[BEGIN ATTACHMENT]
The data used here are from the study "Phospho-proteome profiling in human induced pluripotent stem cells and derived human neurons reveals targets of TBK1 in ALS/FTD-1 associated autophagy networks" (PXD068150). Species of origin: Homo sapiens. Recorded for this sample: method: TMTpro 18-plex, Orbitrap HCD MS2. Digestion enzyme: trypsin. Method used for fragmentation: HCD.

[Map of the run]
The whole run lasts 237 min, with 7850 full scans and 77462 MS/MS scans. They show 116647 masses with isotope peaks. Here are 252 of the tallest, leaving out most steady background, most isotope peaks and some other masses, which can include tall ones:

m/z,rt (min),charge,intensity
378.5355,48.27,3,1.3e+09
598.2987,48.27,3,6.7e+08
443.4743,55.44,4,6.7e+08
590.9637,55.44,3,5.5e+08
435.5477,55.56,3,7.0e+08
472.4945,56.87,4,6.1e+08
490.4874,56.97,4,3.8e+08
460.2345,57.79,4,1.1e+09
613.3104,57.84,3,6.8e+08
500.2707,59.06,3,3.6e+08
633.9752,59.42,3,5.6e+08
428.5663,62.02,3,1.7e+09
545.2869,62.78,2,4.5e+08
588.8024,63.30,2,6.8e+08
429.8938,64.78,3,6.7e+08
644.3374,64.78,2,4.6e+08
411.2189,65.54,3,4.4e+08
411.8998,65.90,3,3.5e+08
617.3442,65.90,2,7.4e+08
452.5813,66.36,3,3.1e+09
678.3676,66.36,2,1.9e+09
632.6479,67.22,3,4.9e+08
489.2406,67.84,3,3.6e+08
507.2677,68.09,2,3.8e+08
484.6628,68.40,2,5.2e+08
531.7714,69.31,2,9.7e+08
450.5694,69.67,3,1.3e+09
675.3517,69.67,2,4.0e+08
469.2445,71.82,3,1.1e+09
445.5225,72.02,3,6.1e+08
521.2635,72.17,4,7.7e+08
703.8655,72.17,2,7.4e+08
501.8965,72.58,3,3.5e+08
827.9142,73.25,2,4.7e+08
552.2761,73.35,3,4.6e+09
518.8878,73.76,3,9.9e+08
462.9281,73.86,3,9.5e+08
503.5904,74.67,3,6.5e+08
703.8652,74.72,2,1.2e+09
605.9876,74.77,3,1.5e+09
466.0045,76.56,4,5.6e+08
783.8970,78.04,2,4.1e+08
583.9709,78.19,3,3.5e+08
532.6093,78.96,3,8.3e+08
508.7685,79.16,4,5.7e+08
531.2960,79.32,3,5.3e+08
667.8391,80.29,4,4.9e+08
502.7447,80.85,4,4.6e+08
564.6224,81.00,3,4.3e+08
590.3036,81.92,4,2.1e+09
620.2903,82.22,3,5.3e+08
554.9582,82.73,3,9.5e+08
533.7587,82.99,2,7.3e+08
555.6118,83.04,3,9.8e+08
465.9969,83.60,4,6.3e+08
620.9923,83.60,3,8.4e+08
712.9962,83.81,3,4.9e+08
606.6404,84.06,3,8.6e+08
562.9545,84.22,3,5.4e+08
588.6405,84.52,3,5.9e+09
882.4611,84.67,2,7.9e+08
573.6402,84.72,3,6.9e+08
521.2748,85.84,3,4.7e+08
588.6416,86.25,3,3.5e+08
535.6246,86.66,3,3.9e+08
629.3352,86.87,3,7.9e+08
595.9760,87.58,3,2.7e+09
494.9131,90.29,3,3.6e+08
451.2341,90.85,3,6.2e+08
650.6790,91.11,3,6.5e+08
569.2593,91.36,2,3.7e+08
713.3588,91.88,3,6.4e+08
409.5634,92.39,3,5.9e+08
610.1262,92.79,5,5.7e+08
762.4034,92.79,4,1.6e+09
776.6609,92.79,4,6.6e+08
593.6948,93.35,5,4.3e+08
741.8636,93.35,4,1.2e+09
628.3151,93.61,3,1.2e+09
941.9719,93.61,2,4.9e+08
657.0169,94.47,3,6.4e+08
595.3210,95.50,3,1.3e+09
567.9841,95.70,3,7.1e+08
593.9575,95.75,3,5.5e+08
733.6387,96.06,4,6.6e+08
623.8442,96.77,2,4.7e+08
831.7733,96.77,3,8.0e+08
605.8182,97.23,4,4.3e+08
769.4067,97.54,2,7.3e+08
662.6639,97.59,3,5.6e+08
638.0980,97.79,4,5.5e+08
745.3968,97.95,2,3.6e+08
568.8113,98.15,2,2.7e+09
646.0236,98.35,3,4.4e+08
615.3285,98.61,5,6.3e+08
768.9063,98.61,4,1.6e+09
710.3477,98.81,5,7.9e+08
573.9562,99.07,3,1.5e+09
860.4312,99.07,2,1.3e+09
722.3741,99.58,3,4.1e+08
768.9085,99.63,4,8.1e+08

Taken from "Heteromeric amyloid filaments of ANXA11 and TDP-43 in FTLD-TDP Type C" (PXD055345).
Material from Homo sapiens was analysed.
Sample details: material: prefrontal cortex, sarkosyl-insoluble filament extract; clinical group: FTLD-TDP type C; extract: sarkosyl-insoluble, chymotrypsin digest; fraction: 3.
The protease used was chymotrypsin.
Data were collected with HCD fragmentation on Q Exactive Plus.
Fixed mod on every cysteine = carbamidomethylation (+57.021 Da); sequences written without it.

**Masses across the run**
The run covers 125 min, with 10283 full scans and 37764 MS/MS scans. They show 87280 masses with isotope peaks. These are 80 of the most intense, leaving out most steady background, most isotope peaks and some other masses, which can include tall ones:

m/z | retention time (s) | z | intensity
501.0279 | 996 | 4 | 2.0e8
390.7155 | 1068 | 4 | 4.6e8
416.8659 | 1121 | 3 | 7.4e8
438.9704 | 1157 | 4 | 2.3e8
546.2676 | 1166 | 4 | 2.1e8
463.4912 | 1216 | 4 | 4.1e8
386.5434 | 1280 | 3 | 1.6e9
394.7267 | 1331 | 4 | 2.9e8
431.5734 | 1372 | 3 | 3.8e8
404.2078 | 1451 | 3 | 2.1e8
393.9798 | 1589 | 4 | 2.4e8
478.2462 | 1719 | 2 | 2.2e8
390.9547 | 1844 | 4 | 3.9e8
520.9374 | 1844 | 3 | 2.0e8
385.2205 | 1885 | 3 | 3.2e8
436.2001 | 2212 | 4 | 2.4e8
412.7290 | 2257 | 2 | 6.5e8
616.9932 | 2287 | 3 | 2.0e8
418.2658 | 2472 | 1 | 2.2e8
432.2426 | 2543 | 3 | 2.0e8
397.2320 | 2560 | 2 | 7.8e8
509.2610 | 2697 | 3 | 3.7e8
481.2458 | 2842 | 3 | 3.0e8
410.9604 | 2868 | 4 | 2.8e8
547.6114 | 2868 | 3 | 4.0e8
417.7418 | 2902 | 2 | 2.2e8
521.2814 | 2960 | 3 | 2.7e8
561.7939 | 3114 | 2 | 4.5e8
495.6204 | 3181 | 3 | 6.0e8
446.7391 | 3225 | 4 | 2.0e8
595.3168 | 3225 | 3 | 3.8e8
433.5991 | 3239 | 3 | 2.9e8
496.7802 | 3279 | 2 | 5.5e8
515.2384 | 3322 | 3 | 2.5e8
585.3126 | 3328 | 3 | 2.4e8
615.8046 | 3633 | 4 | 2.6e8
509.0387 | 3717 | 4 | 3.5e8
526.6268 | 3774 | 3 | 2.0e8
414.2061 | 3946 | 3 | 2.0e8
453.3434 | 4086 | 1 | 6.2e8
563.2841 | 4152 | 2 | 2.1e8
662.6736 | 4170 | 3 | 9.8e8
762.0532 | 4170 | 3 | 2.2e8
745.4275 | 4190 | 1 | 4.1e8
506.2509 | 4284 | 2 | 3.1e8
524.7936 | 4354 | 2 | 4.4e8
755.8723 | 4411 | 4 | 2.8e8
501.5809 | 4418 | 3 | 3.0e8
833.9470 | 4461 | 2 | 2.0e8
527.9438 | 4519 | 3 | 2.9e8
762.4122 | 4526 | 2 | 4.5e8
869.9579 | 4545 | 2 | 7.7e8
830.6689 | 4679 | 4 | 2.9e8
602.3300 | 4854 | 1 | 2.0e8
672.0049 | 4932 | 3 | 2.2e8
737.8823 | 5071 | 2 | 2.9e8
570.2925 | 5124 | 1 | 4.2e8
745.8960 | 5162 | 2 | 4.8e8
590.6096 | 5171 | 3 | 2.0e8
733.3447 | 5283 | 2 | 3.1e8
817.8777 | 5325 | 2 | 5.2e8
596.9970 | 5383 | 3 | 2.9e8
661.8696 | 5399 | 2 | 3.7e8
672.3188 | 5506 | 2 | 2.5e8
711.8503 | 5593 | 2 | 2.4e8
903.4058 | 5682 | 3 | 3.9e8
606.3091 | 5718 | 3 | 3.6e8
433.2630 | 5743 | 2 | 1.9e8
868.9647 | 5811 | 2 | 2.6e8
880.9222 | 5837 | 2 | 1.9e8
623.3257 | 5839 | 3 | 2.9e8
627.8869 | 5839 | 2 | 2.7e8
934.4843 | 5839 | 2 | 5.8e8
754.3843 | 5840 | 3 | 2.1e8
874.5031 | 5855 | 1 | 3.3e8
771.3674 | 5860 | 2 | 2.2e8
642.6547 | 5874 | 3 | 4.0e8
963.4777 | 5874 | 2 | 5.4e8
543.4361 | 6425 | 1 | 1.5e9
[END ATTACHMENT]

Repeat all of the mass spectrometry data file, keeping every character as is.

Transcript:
The data used here are from the study "Phospho-proteome profiling in human induced pluripotent stem cells and derived human neurons reveals targets of TBK1 in ALS/FTD-1 associated autophagy networks" (PXD068150). Species of origin: Homo sapiens. Recorded for this sample: method: TMTpro 18-plex, Orbitrap HCD MS2. Digestion enzyme: trypsin. Method used for fragmentation: HCD.

[Map of the run]
The whole run lasts 237 min, with 7850 full scans and 77462 MS/MS scans. They show 116647 masses with isotope peaks. Here are 252 of the tallest, leaving out most steady background, most isotope peaks and some other masses, which can include tall ones:

m/z,rt (min),charge,intensity
378.5355,48.27,3,1.3e+09
598.2987,48.27,3,6.7e+08
443.4743,55.44,4,6.7e+08
590.9637,55.44,3,5.5e+08
435.5477,55.56,3,7.0e+08
472.4945,56.87,4,6.1e+08
490.4874,56.97,4,3.8e+08
460.2345,57.79,4,1.1e+09
613.3104,57.84,3,6.8e+08
500.2707,59.06,3,3.6e+08
633.9752,59.42,3,5.6e+08
428.5663,62.02,3,1.7e+09
545.2869,62.78,2,4.5e+08
588.8024,63.30,2,6.8e+08
429.8938,64.78,3,6.7e+08
644.3374,64.78,2,4.6e+08
411.2189,65.54,3,4.4e+08
411.8998,65.90,3,3.5e+08
617.3442,65.90,2,7.4e+08
452.5813,66.36,3,3.1e+09
678.3676,66.36,2,1.9e+09
632.6479,67.22,3,4.9e+08
489.2406,67.84,3,3.6e+08
507.2677,68.09,2,3.8e+08
484.6628,68.40,2,5.2e+08
531.7714,69.31,2,9.7e+08
450.5694,69.67,3,1.3e+09
675.3517,69.67,2,4.0e+08
469.2445,71.82,3,1.1e+09
445.5225,72.02,3,6.1e+08
521.2635,72.17,4,7.7e+08
703.8655,72.17,2,7.4e+08
501.8965,72.58,3,3.5e+08
827.9142,73.25,2,4.7e+08
552.2761,73.35,3,4.6e+09
518.8878,73.76,3,9.9e+08
462.9281,73.86,3,9.5e+08
503.5904,74.67,3,6.5e+08
703.8652,74.72,2,1.2e+09
605.9876,74.77,3,1.5e+09
466.0045,76.56,4,5.6e+08
783.8970,78.04,2,4.1e+08
583.9709,78.19,3,3.5e+08
532.6093,78.96,3,8.3e+08
508.7685,79.16,4,5.7e+08
531.2960,79.32,3,5.3e+08
667.8391,80.29,4,4.9e+08
502.7447,80.85,4,4.6e+08
564.6224,81.00,3,4.3e+08
590.3036,81.92,4,2.1e+09
620.2903,82.22,3,5.3e+08
554.9582,82.73,3,9.5e+08
533.7587,82.99,2,7.3e+08
555.6118,83.04,3,9.8e+08
465.9969,83.60,4,6.3e+08
620.9923,83.60,3,8.4e+08
712.9962,83.81,3,4.9e+08
606.6404,84.06,3,8.6e+08
562.9545,84.22,3,5.4e+08
588.6405,84.52,3,5.9e+09
882.4611,84.67,2,7.9e+08
573.6402,84.72,3,6.9e+08
521.2748,85.84,3,4.7e+08
588.6416,86.25,3,3.5e+08
535.6246,86.66,3,3.9e+08
629.3352,86.87,3,7.9e+08
595.9760,87.58,3,2.7e+09
494.9131,90.29,3,3.6e+08
451.2341,90.85,3,6.2e+08
650.6790,91.11,3,6.5e+08
569.2593,91.36,2,3.7e+08
713.3588,91.88,3,6.4e+08
409.5634,92.39,3,5.9e+08
610.1262,92.79,5,5.7e+08
762.4034,92.79,4,1.6e+09
776.6609,92.79,4,6.6e+08
593.6948,93.35,5,4.3e+08
741.8636,93.35,4,1.2e+09
628.3151,93.61,3,1.2e+09
941.9719,93.61,2,4.9e+08
657.0169,94.47,3,6.4e+08
595.3210,95.50,3,1.3e+09
567.9841,95.70,3,7.1e+08
593.9575,95.75,3,5.5e+08
733.6387,96.06,4,6.6e+08
623.8442,96.77,2,4.7e+08
831.7733,96.77,3,8.0e+08
605.8182,97.23,4,4.3e+08
769.4067,97.54,2,7.3e+08
662.6639,97.59,3,5.6e+08
638.0980,97.79,4,5.5e+08
745.3968,97.95,2,3.6e+08
568.8113,98.15,2,2.7e+09
646.0236,98.35,3,4.4e+08
615.3285,98.61,5,6.3e+08
768.9063,98.61,4,1.6e+09
710.3477,98.81,5,7.9e+08
573.9562,99.07,3,1.5e+09
860.4312,99.07,2,1.3e+09
722.3741,99.58,3,4.1e+08
768.9085,99.63,4,8.1e+08

Taken from "Heteromeric amyloid filaments of ANXA11 and TDP-43 in FTLD-TDP Type C" (PXD055345).
Material from Homo sapiens was analysed.
Sample details: material: prefrontal cortex, sarkosyl-insoluble filament extract; clinical group: FTLD-TDP type C; extract: sarkosyl-insoluble, chymotrypsin digest; fraction: 3.
The protease used was chymotrypsin.
Data were collected with HCD fragmentation on Q Exactive Plus.
Fixed mod on every cysteine = carbamidomethylation (+57.021 Da); sequences written without it.

**Masses across the run**
The run covers 125 min, with 10283 full scans and 37764 MS/MS scans. They show 87280 masses with isotope peaks. These are 80 of the most intense, leaving out most steady background, most isotope peaks and some other masses, which can include tall ones:

m/z | retention time (s) | z | intensity
501.0279 | 996 | 4 | 2.0e8
390.7155 | 1068 | 4 | 4.6e8
416.8659 | 1121 | 3 | 7.4e8
438.9704 | 1157 | 4 | 2.3e8
546.2676 | 1166 | 4 | 2.1e8
463.4912 | 1216 | 4 | 4.1e8
386.5434 | 1280 | 3 | 1.6e9
394.7267 | 1331 | 4 | 2.9e8
431.5734 | 1372 | 3 | 3.8e8
404.2078 | 1451 | 3 | 2.1e8
393.9798 | 1589 | 4 | 2.4e8
478.2462 | 1719 | 2 | 2.2e8
390.9547 | 1844 | 4 | 3.9e8
520.9374 | 1844 | 3 | 2.0e8
385.2205 | 1885 | 3 | 3.2e8
436.2001 | 2212 | 4 | 2.4e8
412.7290 | 2257 | 2 | 6.5e8
616.9932 | 2287 | 3 | 2.0e8
418.2658 | 2472 | 1 | 2.2e8
432.2426 | 2543 | 3 | 2.0e8
397.2320 | 2560 | 2 | 7.8e8
509.2610 | 2697 | 3 | 3.7e8
481.2458 | 2842 | 3 | 3.0e8
410.9604 | 2868 | 4 | 2.8e8
547.6114 | 2868 | 3 | 4.0e8
417.7418 | 2902 | 2 | 2.2e8
521.2814 | 2960 | 3 | 2.7e8
561.7939 | 3114 | 2 | 4.5e8
495.6204 | 3181 | 3 | 6.0e8
446.7391 | 3225 | 4 | 2.0e8
595.3168 | 3225 | 3 | 3.8e8
433.5991 | 3239 | 3 | 2.9e8
496.7802 | 3279 | 2 | 5.5e8
515.2384 | 3322 | 3 | 2.5e8
585.3126 | 3328 | 3 | 2.4e8
615.8046 | 3633 | 4 | 2.6e8
509.0387 | 3717 | 4 | 3.5e8
526.6268 | 3774 | 3 | 2.0e8
414.2061 | 3946 | 3 | 2.0e8
453.3434 | 4086 | 1 | 6.2e8
563.2841 | 4152 | 2 | 2.1e8
662.6736 | 4170 | 3 | 9.8e8
762.0532 | 4170 | 3 | 2.2e8
745.4275 | 4190 | 1 | 4.1e8
506.2509 | 4284 | 2 | 3.1e8
524.7936 | 4354 | 2 | 4.4e8
755.8723 | 4411 | 4 | 2.8e8
501.5809 | 4418 | 3 | 3.0e8
833.9470 | 4461 | 2 | 2.0e8
527.9438 | 4519 | 3 | 2.9e8
762.4122 | 4526 | 2 | 4.5e8
869.9579 | 4545 | 2 | 7.7e8
830.6689 | 4679 | 4 | 2.9e8
602.3300 | 4854 | 1 | 2.0e8
672.0049 | 4932 | 3 | 2.2e8
737.8823 | 5071 | 2 | 2.9e8
570.2925 | 5124 | 1 | 4.2e8
745.8960 | 5162 | 2 | 4.8e8
590.6096 | 5171 | 3 | 2.0e8
733.3447 | 5283 | 2 | 3.1e8
817.8777 | 5325 | 2 | 5.2e8
596.9970 | 5383 | 3 | 2.9e8
661.8696 | 5399 | 2 | 3.7e8
672.3188 | 5506 | 2 | 2.5e8
711.8503 | 5593 | 2 | 2.4e8
903.4058 | 5682 | 3 | 3.9e8
606.3091 | 5718 | 3 | 3.6e8
433.2630 | 5743 | 2 | 1.9e8
868.9647 | 5811 | 2 | 2.6e8
880.9222 | 5837 | 2 | 1.9e8
623.3257 | 5839 | 3 | 2.9e8
627.8869 | 5839 | 2 | 2.7e8
934.4843 | 5839 | 2 | 5.8e8
754.3843 | 5840 | 3 | 2.1e8
874.5031 | 5855 | 1 | 3.3e8
771.3674 | 5860 | 2 | 2.2e8
642.6547 | 5874 | 3 | 4.0e8
963.4777 | 5874 | 2 | 5.4e8
543.4361 | 6425 | 1 | 1.5e9